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Journey to the Center of Floating Junk Earth

Dagny at Wikimedia Commons, released into public domain.)It’s one thing to be appalled by the monstrous accumulation of millions of square miles of plastic waste spinning slowly in the North Pacific gyre. It’s another thing entirely to build an ocean-going vessel out of plastic waste and set out across the sea to call attention to the environmental catastrophe.

That’s exactly what two men, one from California and one from Hawaii, are now doing. The two — Marcus Eriksen, a Ph.D., Gulf War vet and director of research and education for the Long Beach-based Algalita Marine Research Foundation, and Joel Paschal, a former businessman in Hawaii and a one-time employee of the National Oceanic and Atmospheric Administration (NOAA) — are sailing across the Pacific in a homemade vessel, Kon Tiki-style, to “raise awareness about plastic fouling our oceans.”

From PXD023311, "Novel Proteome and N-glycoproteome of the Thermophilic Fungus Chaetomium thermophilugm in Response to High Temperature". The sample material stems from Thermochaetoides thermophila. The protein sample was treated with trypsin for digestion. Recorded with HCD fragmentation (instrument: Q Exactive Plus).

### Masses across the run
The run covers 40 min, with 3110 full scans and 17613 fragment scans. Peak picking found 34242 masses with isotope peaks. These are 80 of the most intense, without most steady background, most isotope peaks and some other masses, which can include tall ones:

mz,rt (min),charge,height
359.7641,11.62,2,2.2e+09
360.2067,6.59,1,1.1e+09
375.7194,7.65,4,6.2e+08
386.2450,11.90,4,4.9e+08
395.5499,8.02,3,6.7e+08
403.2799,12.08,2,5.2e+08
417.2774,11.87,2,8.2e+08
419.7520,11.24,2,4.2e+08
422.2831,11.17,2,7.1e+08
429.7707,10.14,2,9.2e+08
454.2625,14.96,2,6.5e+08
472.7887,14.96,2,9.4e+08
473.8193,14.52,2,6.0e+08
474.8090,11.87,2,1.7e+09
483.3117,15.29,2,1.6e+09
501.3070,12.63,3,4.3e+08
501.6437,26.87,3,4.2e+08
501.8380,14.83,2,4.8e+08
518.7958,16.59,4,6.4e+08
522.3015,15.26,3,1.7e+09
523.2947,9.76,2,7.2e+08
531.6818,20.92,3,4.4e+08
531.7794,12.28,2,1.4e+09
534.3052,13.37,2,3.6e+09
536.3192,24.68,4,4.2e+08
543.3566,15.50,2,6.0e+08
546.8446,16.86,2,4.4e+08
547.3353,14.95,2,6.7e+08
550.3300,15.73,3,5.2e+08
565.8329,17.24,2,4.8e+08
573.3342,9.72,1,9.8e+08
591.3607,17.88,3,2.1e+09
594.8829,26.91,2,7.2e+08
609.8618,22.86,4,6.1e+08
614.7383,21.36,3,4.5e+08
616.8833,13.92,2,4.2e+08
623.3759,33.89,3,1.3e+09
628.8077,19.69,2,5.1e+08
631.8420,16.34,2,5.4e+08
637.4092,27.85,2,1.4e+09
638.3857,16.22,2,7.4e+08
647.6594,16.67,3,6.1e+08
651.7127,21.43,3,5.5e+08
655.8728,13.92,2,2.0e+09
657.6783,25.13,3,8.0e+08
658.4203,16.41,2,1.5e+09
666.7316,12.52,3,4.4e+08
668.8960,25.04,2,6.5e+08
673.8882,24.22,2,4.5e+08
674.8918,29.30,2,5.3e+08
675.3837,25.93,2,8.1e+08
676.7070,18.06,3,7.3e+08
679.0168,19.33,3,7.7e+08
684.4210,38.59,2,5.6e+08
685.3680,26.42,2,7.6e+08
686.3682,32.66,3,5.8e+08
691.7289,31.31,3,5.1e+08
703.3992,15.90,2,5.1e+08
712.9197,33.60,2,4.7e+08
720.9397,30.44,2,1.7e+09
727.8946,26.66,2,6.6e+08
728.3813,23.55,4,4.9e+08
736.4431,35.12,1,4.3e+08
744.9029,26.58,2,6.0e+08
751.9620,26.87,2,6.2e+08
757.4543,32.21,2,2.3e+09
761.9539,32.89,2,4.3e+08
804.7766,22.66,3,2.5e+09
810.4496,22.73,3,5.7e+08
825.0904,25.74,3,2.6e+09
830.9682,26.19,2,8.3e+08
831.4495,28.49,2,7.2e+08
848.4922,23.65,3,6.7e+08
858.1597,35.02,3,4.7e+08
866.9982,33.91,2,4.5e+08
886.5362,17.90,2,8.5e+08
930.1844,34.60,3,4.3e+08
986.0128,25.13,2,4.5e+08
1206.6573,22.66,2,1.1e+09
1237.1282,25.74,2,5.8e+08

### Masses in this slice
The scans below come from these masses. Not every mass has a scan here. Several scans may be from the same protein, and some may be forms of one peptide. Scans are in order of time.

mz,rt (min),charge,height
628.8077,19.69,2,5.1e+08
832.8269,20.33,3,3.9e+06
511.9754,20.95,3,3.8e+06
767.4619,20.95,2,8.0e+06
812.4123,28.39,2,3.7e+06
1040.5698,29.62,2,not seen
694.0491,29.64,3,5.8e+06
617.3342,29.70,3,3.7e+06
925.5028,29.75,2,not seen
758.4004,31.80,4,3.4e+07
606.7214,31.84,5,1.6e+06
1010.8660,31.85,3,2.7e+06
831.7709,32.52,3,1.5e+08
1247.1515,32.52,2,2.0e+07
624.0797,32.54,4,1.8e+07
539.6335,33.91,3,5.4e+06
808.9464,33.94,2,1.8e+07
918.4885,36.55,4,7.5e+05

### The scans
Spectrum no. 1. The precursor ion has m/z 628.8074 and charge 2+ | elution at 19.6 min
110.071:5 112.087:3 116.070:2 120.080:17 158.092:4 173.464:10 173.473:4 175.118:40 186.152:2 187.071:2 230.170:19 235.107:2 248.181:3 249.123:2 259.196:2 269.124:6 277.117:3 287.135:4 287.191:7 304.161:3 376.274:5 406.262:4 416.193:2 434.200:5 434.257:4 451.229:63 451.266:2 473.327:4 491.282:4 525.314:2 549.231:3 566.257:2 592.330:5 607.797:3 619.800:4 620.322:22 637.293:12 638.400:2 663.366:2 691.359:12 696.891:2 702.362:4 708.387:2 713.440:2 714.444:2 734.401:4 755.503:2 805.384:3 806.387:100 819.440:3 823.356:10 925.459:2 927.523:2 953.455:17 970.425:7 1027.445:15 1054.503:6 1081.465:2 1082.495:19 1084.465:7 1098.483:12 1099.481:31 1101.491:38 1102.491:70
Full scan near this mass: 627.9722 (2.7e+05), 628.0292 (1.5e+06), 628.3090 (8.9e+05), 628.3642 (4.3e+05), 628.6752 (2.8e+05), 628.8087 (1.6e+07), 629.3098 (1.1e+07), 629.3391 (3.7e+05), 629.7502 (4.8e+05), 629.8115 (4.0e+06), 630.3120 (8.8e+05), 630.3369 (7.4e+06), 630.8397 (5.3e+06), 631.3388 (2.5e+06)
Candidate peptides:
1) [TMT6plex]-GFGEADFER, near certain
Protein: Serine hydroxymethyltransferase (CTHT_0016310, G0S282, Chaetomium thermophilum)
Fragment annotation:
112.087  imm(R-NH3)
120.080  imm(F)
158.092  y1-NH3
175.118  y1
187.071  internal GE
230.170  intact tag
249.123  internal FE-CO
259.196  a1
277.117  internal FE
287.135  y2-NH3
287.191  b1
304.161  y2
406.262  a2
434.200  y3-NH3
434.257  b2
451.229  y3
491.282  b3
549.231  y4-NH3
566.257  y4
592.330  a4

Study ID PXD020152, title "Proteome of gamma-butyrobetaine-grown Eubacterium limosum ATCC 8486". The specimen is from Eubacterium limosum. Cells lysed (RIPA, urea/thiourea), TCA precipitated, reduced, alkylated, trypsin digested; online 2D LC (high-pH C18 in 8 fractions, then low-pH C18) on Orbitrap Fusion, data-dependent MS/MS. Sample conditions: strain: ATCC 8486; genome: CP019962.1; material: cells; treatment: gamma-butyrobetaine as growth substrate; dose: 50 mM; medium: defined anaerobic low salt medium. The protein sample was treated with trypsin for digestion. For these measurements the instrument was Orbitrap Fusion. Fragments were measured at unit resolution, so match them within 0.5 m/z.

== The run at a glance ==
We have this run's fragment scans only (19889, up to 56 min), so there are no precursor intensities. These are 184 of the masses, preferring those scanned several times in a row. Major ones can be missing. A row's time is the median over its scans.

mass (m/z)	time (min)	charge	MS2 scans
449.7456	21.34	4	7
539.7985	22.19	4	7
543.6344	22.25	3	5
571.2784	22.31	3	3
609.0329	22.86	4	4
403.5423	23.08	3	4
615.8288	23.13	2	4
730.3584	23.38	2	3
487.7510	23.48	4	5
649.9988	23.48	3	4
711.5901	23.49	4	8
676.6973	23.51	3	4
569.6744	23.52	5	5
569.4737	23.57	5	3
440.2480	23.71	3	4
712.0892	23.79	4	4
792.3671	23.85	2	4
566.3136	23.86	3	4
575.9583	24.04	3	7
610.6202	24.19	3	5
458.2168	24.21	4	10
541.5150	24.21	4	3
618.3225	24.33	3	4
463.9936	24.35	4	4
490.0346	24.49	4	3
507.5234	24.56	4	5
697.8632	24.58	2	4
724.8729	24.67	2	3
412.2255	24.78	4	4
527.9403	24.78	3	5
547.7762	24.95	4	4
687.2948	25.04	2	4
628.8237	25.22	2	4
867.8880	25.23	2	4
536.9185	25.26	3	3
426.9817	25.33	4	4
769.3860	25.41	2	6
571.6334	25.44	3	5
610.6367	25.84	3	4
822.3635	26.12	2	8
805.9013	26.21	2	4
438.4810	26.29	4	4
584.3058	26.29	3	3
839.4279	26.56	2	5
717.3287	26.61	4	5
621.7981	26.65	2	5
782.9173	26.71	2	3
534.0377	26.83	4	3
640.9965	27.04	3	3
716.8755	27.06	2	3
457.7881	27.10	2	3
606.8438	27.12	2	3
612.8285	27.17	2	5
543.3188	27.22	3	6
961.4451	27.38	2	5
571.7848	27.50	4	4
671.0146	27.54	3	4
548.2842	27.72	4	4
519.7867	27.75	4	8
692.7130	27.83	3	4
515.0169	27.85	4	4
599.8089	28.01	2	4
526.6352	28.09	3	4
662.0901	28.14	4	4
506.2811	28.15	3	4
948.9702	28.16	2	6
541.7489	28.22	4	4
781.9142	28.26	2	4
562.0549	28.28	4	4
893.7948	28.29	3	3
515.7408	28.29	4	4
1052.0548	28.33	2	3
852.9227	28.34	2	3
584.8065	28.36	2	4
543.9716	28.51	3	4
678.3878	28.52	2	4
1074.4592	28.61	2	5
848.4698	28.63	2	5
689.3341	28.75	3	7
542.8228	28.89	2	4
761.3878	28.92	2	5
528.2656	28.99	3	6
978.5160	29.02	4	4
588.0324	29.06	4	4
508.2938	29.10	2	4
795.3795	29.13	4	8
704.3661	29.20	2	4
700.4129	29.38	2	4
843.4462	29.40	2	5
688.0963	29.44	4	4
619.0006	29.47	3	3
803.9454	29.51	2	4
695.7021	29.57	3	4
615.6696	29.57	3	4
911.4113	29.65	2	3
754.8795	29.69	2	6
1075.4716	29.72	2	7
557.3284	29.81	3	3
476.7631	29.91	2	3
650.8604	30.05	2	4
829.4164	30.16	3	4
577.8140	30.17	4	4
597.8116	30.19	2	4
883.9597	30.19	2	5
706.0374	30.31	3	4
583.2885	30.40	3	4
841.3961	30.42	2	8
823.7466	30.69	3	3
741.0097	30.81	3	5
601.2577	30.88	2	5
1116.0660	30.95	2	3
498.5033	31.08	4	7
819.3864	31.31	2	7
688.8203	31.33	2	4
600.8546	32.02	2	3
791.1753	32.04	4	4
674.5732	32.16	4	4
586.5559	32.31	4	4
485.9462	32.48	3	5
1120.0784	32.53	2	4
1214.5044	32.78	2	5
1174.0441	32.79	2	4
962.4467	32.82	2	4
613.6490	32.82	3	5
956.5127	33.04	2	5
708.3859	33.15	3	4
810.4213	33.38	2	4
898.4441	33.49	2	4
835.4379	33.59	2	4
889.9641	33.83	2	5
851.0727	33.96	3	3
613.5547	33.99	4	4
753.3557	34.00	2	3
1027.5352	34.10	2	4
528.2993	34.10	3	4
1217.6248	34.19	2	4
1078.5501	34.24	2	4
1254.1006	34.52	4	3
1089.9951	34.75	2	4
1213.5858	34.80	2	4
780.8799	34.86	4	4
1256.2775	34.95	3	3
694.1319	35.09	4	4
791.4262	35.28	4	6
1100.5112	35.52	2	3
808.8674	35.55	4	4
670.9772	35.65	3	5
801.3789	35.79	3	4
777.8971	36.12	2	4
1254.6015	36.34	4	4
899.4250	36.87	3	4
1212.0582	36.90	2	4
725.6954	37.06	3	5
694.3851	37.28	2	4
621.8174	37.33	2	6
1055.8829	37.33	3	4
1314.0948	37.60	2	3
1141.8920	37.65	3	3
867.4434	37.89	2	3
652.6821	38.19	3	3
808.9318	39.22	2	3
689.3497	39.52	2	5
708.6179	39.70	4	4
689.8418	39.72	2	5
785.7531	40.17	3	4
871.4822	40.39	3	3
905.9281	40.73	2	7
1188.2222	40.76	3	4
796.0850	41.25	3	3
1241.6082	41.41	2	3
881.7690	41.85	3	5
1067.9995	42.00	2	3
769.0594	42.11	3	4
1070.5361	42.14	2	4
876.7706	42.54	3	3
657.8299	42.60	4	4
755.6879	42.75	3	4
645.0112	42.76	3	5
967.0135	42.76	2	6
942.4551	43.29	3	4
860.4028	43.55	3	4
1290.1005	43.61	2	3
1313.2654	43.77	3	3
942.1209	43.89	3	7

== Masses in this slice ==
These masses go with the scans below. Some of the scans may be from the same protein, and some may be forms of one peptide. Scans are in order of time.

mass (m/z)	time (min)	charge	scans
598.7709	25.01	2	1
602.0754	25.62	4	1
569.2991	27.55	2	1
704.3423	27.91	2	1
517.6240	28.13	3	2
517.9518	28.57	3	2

And foul it is: the “garbage soup” swirling in the North Pacific gyre stretches across some five million square miles, an area twice as large as the continental U.S. Worse still, the floating dump is steadily growing and threatening every level of the food chain … yes, all the way up to humans.

The big chunks of plastic — bottles, six-pack rings, caps and more — entangle wildlife or choke creatures that swallow them. But the smaller bits — broken-down fragments and microscopic nurdles from plastics manufacturing — are ingested without immediate harm. It’s then that the longer-lasting damage begins: the tiny swallowed bits attract DDT, PCBs and other poisons, and gradually accumulate in the tissues of jellyfish, fish and other creatures. Sooner or later, people end up eating that poisoned plastic too.

It might be “out of sight” for most of us, but Eriksen and Paschal are determined to make it “out of mind” no longer. That’s why they’re sailing from Long Beach to Hawaii in an ocean-going junk made of actual junk: a discarded Cessna cockpit rigged with plastic waste to 15,000 plastic bottles. The vessel’s name? “Junk,” of course.

Throughout their journey, Eriksen and Paschal will be taking ocean surface samples, reporting on their findings and blogging about their experiences. Through the Algalita foundation, they’re also seeking sponsors for their message-in-a-bottle campaign. After they finish their voyage, they plan to take those messages on a tour of the West Coast before delivering them to state and local lawmakers.